So now NOAA is taking an even more drastic step — the agency is restricting the use of surface longlines around the Gulf of Mexico and Cape Hatteras during the April and May spawning season. Instead, fishermen will have to use alternative gear (like green sticks and buoy gear) that tend to be monitored more frequently, so as to minimize unintended catches. And NOAA will tighten the limits on the amount of bluefin tuna that boats can catch inadvertently:
Conservationists had been pushing for moves along these lines for a while — here's a post from January in which Lee Crockett of the Pew Charitable Trusts laid out the rationale behind the idea. (Pew had been pushing for even stronger rules — like restricting longlines over a larger area, or in March as well.)
Yet NOAA also tried to navigate a compromise with fishing groups so as not to shut down fishing for swordfish and yellowfin tuna altogether. The final amendment is here, and ended up being 750 pages long.
But the bluefin tuna still faces plenty of other threats
This latest NOAA rule only deals with one major subset of Atlantic bluefin tuna — it's a significant move, but hardly the only one under debate. In particular, there are still a few other issues that are being discussed right now:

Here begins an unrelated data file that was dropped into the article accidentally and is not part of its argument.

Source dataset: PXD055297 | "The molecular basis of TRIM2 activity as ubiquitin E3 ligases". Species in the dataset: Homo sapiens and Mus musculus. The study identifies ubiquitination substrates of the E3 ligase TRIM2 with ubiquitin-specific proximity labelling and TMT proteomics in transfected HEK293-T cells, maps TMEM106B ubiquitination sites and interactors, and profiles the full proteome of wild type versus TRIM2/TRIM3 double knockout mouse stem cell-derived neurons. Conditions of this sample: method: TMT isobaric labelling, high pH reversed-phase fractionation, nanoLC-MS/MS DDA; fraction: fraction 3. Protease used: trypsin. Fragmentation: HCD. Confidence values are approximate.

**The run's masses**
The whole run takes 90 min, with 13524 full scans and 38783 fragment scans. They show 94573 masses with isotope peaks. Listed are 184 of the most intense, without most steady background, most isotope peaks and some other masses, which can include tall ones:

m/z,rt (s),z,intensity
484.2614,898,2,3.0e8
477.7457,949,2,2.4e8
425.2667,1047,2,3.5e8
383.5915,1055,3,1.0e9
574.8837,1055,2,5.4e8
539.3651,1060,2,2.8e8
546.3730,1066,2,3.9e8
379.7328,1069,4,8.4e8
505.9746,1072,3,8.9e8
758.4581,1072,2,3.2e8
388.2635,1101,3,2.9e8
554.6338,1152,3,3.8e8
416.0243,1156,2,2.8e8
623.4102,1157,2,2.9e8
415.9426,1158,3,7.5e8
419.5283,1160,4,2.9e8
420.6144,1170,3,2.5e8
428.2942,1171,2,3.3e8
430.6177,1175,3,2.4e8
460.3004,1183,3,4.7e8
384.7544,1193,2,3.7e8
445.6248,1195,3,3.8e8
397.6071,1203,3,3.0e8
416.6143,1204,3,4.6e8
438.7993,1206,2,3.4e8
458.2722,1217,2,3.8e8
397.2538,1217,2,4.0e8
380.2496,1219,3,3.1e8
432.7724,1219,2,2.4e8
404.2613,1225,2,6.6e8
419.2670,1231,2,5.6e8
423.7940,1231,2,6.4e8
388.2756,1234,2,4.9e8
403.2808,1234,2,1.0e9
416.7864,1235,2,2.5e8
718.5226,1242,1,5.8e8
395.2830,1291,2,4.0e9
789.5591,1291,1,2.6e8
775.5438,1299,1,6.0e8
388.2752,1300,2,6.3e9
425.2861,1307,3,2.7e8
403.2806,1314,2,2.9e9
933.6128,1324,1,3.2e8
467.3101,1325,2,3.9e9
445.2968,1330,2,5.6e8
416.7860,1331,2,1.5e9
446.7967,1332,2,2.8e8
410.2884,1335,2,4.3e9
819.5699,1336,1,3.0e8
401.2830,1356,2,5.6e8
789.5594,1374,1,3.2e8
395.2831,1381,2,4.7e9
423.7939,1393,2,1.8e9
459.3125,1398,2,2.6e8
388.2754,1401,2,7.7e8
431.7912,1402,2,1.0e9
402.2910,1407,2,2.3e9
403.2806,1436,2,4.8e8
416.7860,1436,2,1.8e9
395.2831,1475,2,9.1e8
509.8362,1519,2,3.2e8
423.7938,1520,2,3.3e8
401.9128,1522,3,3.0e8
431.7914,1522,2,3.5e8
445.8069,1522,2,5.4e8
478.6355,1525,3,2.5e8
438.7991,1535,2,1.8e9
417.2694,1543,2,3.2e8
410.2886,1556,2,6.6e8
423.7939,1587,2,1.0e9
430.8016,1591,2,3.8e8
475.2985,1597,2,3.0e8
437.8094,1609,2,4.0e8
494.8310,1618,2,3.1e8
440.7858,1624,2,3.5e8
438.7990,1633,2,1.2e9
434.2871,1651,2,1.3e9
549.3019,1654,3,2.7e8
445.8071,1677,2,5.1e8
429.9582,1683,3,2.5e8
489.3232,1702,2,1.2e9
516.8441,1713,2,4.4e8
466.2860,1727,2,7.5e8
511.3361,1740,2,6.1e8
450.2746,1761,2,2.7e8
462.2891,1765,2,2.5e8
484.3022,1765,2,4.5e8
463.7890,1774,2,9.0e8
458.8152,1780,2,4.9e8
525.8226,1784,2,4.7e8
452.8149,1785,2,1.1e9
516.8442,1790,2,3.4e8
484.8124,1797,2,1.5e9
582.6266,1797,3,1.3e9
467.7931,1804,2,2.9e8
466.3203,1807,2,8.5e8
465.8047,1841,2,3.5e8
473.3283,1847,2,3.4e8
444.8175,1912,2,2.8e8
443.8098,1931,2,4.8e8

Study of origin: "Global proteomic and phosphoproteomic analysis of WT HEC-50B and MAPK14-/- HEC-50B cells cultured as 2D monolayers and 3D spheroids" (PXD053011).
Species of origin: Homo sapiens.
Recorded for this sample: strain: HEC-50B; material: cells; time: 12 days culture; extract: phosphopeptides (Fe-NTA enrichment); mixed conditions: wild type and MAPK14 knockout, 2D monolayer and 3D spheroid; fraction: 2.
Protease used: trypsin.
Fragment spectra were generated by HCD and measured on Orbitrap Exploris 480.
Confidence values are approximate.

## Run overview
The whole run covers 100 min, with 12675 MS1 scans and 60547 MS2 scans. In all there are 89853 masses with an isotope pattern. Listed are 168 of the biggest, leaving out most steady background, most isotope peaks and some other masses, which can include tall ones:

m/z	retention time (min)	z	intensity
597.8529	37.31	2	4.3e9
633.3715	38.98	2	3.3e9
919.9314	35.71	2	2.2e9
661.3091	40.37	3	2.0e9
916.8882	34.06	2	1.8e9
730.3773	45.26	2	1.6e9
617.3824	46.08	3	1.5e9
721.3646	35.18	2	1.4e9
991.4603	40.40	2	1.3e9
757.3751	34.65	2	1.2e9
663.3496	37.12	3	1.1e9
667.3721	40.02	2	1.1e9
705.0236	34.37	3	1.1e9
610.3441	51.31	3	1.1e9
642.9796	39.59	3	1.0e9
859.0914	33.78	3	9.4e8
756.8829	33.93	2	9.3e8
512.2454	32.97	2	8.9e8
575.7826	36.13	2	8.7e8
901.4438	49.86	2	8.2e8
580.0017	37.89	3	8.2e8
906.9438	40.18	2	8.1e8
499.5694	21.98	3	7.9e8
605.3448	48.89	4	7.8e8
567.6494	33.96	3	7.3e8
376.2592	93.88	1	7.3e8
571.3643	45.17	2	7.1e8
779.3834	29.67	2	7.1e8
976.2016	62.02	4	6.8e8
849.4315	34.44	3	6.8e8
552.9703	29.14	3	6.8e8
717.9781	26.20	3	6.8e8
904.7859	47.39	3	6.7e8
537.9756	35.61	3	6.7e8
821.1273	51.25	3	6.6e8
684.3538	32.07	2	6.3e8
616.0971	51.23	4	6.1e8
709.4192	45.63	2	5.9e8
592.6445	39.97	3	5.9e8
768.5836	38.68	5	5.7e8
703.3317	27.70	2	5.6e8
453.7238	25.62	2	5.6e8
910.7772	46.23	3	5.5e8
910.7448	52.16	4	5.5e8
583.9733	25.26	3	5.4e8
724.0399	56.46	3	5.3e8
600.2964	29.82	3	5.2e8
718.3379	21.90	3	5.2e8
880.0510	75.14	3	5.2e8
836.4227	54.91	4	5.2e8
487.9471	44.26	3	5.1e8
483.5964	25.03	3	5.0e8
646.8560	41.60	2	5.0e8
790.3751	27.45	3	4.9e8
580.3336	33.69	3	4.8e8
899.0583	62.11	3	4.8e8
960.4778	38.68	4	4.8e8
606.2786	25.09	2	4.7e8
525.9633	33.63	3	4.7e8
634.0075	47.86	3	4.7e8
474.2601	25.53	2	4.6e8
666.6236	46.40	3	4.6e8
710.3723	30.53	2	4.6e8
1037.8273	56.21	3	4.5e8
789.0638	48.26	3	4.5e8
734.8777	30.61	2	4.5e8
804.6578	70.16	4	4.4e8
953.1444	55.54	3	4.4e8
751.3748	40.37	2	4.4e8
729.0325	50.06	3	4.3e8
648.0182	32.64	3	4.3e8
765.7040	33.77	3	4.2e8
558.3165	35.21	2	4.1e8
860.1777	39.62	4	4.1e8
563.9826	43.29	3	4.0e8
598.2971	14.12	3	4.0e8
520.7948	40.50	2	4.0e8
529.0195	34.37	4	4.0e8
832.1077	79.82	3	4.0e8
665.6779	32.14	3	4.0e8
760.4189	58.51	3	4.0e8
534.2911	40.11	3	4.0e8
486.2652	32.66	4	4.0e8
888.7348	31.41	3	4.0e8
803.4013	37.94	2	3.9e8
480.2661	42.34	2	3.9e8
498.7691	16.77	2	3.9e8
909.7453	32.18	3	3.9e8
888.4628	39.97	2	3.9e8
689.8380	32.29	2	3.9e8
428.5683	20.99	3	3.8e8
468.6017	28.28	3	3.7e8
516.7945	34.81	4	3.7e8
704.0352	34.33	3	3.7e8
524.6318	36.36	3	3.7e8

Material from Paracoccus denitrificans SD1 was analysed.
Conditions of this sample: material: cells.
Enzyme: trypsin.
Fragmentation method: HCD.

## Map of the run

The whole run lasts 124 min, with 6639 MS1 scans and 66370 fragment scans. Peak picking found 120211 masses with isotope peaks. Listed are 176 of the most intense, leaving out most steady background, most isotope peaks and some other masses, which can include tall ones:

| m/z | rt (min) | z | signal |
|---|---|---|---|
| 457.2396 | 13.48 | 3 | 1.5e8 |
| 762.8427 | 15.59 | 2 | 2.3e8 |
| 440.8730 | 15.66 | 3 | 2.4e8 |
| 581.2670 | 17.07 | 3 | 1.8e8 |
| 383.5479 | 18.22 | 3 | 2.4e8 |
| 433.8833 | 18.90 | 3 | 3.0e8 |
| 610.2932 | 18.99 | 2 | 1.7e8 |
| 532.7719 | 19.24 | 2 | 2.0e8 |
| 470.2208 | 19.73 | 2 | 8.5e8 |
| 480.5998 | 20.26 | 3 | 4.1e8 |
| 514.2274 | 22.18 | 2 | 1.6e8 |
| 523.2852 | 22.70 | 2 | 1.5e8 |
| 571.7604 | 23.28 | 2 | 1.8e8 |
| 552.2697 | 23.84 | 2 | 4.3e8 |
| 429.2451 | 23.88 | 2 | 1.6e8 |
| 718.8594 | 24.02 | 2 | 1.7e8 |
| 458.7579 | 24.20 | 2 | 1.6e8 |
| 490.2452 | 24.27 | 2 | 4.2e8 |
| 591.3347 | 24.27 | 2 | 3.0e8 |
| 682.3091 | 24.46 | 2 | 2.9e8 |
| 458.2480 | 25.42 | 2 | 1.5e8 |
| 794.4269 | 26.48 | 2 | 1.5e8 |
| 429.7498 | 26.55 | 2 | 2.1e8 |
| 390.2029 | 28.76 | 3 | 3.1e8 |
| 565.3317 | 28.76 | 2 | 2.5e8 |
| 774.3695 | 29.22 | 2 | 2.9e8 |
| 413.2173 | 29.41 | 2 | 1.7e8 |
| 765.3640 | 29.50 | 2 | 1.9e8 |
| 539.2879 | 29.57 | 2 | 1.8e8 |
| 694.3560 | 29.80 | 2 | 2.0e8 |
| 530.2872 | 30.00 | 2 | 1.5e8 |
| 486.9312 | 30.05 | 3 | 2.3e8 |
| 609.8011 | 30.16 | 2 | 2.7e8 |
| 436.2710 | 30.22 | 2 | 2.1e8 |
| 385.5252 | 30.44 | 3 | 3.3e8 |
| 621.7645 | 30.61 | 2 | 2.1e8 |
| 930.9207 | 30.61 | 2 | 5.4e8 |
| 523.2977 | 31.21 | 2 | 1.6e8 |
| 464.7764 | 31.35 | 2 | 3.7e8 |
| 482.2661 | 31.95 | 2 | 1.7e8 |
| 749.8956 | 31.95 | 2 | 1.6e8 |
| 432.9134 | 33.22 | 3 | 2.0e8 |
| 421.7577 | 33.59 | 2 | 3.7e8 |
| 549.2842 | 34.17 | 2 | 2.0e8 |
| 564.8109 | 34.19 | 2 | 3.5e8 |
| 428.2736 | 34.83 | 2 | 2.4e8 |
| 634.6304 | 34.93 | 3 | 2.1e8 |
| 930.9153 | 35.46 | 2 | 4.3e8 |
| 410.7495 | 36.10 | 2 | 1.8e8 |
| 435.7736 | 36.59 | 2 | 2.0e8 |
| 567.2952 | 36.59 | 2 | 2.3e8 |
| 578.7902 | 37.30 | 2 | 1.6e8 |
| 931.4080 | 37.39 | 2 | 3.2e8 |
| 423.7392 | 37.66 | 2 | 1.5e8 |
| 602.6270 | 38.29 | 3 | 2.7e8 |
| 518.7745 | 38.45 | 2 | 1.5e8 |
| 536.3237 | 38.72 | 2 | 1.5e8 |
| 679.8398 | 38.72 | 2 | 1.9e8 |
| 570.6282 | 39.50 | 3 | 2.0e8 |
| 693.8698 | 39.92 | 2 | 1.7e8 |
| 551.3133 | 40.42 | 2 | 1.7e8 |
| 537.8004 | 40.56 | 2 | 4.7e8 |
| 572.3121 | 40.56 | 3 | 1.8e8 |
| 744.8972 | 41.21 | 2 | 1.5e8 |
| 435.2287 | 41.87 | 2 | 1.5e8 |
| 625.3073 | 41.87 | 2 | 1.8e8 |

Overfishing in the eastern Atlantic: The eastern Atlantic bluefin population has fallen by 50 percent since 1970, largely due to rampant overfishing in the Mediterranean and eastern Atlantic. Just recently, after decades of lax quotas, the International Commission for the Conservation of Atlantic Tunas (ICCAT) decided to impose much stricter overall limits on catches and has cracked down on illegal fishing.
It remains to be seen if these new restrictions will work as intended. On the one hand: In 2012, the population of eastern Atlantic bluefin tuna did appear to rebound slightly. But illegal fishing is still ubiquitous, particularly in southern Europe — and that may undermine these stricter quotas.
For the time being, ICCAT is planning to keep its current quotas in place, though some conservation groups have called on the organization to go even further and implement electronic tracking mechanisms to thwart illegal fishing. (It's also worth noting that there are plenty of academic disputes about the optimum levels for quotas.)
Overfishing in the Pacific: Meanwhile, the situation is arguably even more dire for Pacific bluefin tuna. An assessment published in April 2014 estimated that bluefin tuna numbers in the northern Pacific Ocean were now 96 percent below their historic baseline.
Pacific bluefin tuna, which spawn off the coast of China and then swim as far as Mexico, are being fished heavily at all stages of their lives. About 80 percent of Pacific bluefin tuna are caught for use in sushi restaurants in Japan, where a single large fish can fetch tens of thousands of dollars on the open market:
But it remains to be seen what sort of policies will emerge. Any restrictions are likely to be contentious, as they'd force fishermen to take a short-term hit — particularly in Japan. And, so far, regulators have been reluctant to take any drastic steps along those lines.